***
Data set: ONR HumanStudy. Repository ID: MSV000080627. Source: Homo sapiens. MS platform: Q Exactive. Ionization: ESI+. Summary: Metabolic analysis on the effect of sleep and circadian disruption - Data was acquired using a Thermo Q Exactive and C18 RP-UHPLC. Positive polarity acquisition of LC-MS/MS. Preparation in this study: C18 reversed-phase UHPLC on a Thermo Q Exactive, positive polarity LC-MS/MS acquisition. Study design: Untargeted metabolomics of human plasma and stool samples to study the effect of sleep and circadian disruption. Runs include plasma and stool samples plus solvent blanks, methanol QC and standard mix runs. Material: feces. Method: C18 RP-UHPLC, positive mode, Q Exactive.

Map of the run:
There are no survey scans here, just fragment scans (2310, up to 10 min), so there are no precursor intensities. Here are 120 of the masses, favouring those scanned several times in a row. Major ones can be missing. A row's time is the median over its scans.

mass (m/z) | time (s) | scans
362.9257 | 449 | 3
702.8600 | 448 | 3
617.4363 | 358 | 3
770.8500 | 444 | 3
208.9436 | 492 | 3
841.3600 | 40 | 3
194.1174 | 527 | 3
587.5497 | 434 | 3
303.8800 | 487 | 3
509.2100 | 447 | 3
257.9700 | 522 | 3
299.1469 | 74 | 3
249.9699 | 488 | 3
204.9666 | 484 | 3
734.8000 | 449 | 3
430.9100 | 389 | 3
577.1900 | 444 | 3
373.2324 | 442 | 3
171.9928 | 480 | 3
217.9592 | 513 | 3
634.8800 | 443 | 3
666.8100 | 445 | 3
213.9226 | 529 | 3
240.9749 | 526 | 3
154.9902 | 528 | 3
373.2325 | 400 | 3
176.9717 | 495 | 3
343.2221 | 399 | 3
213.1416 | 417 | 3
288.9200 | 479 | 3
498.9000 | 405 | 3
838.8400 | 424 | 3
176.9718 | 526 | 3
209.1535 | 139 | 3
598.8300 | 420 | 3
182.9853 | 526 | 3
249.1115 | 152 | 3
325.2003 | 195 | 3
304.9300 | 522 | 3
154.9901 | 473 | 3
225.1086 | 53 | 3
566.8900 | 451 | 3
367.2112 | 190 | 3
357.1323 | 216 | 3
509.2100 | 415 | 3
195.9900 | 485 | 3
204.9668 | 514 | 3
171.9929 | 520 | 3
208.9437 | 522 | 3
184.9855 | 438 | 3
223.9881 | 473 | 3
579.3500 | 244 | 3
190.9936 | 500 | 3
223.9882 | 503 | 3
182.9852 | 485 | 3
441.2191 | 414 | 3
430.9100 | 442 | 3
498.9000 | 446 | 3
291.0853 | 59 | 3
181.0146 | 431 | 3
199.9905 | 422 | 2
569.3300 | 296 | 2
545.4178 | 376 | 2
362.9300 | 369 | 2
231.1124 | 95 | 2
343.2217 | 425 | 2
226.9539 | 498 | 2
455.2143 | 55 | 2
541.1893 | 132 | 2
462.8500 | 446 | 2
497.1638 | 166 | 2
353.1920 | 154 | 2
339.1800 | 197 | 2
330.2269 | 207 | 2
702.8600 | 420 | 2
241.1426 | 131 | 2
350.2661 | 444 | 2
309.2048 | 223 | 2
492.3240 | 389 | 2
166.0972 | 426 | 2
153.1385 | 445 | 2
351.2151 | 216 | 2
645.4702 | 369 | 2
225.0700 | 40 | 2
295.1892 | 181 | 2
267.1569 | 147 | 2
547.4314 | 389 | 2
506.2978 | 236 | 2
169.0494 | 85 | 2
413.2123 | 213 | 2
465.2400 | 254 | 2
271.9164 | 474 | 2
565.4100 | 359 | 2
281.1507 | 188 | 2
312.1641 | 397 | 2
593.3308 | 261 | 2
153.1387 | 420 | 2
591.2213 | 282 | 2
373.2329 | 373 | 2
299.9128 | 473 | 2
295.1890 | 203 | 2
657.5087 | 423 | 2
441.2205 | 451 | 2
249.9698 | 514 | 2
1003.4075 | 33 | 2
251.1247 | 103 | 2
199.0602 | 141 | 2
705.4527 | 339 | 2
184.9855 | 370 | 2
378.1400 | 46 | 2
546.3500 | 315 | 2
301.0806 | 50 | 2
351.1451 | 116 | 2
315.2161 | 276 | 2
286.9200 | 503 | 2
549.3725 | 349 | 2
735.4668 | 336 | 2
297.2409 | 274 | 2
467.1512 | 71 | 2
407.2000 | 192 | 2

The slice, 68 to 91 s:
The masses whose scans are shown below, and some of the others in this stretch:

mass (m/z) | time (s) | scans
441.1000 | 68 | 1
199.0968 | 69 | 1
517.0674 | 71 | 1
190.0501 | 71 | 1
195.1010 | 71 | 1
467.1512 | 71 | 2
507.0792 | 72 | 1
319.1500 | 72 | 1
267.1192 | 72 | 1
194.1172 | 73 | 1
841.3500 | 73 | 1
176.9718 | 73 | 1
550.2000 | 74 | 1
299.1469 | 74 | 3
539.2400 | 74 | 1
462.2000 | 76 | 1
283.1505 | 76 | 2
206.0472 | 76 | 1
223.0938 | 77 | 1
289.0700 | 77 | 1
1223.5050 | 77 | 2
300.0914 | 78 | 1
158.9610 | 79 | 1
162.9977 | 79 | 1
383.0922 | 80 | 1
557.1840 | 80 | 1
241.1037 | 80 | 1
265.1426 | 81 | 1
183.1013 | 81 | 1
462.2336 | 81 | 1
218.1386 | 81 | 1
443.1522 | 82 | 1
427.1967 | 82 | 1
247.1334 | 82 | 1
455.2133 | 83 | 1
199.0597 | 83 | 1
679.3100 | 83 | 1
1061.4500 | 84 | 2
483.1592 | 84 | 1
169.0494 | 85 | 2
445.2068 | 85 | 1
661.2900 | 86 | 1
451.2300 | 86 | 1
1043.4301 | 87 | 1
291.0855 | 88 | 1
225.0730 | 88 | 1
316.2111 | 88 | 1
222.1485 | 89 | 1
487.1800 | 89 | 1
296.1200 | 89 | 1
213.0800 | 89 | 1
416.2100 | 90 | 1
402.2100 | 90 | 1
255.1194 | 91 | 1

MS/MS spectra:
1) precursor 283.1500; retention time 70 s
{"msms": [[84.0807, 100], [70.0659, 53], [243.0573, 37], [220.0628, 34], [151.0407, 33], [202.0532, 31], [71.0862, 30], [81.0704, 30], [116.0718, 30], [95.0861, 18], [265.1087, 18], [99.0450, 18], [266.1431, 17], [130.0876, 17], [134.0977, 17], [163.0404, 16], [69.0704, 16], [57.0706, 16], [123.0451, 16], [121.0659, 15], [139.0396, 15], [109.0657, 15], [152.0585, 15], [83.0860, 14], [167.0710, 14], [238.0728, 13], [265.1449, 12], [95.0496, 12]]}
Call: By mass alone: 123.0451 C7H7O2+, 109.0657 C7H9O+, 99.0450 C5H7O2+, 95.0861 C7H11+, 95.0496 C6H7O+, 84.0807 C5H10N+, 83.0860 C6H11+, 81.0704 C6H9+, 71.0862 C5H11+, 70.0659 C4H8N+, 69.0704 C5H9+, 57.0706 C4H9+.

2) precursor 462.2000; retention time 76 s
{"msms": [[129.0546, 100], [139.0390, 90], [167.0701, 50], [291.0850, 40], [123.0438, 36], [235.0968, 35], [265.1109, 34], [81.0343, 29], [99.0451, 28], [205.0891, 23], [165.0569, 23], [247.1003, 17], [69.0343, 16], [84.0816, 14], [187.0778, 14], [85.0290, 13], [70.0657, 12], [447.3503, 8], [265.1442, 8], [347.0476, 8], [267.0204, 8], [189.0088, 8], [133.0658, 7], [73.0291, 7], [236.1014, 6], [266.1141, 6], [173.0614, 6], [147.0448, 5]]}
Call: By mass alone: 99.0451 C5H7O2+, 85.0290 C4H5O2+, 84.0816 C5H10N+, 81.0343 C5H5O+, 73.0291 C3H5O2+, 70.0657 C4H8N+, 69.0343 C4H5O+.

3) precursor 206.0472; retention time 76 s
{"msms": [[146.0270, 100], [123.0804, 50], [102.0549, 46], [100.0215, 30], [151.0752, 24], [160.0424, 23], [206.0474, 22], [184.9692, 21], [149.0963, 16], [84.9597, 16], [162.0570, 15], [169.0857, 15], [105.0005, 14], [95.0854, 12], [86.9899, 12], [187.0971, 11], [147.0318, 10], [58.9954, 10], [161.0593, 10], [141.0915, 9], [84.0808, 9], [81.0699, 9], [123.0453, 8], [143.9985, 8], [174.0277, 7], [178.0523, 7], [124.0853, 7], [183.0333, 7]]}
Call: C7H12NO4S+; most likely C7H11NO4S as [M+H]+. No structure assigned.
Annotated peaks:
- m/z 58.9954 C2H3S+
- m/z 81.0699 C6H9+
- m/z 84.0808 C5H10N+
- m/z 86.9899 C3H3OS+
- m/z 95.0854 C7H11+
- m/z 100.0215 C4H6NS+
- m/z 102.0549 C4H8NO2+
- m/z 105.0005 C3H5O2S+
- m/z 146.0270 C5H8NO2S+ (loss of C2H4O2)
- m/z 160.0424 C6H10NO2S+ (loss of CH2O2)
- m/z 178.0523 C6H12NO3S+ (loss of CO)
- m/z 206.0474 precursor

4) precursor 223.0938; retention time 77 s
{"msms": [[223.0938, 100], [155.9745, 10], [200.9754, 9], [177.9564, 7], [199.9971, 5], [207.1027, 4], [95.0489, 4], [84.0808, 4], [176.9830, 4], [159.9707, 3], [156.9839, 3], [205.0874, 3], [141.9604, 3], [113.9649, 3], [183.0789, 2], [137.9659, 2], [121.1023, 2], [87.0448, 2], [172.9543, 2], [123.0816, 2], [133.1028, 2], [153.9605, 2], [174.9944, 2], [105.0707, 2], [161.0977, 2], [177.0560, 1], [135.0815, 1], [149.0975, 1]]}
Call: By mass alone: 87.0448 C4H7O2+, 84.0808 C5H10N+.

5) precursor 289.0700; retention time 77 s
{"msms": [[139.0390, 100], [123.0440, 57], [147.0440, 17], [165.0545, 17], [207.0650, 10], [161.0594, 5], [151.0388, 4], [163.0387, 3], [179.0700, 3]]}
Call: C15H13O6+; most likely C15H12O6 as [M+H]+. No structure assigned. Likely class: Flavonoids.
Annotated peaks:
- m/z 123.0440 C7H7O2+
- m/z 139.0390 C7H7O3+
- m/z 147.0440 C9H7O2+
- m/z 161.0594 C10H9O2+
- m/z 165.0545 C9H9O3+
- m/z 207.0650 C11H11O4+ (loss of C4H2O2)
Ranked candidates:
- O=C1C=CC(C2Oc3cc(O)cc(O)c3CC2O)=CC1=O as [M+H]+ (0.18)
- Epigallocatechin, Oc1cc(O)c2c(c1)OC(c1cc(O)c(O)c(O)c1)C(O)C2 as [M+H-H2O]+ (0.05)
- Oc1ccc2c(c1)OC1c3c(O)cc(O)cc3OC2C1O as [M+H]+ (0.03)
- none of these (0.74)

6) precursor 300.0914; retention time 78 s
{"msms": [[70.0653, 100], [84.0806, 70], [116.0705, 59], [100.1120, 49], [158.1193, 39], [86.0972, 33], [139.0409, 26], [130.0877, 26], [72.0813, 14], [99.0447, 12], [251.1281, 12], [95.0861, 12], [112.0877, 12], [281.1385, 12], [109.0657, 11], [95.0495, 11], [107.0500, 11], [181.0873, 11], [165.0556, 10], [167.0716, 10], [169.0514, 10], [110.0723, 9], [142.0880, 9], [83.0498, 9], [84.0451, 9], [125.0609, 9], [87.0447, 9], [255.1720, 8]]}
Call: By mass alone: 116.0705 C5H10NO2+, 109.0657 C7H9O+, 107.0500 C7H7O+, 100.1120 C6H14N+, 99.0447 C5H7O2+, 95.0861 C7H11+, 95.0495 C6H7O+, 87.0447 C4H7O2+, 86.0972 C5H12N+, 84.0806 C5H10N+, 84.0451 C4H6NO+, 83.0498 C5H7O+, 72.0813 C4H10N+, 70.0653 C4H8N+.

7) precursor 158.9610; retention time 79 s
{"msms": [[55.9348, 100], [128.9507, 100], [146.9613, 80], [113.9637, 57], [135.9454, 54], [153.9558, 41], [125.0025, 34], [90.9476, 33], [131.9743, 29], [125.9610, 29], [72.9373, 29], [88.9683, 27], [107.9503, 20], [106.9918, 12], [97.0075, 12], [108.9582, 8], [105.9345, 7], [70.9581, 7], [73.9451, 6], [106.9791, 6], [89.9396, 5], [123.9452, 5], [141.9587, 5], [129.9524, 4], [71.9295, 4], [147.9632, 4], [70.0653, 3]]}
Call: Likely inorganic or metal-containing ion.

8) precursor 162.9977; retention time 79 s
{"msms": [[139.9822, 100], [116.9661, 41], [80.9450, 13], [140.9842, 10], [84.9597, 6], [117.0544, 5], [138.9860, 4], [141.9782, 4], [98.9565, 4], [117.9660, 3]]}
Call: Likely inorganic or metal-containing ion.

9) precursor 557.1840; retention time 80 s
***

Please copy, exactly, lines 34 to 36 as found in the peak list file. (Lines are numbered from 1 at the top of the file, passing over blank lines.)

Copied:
288.9200 | 479 | 3
498.9000 | 405 | 3
838.8400 | 424 | 3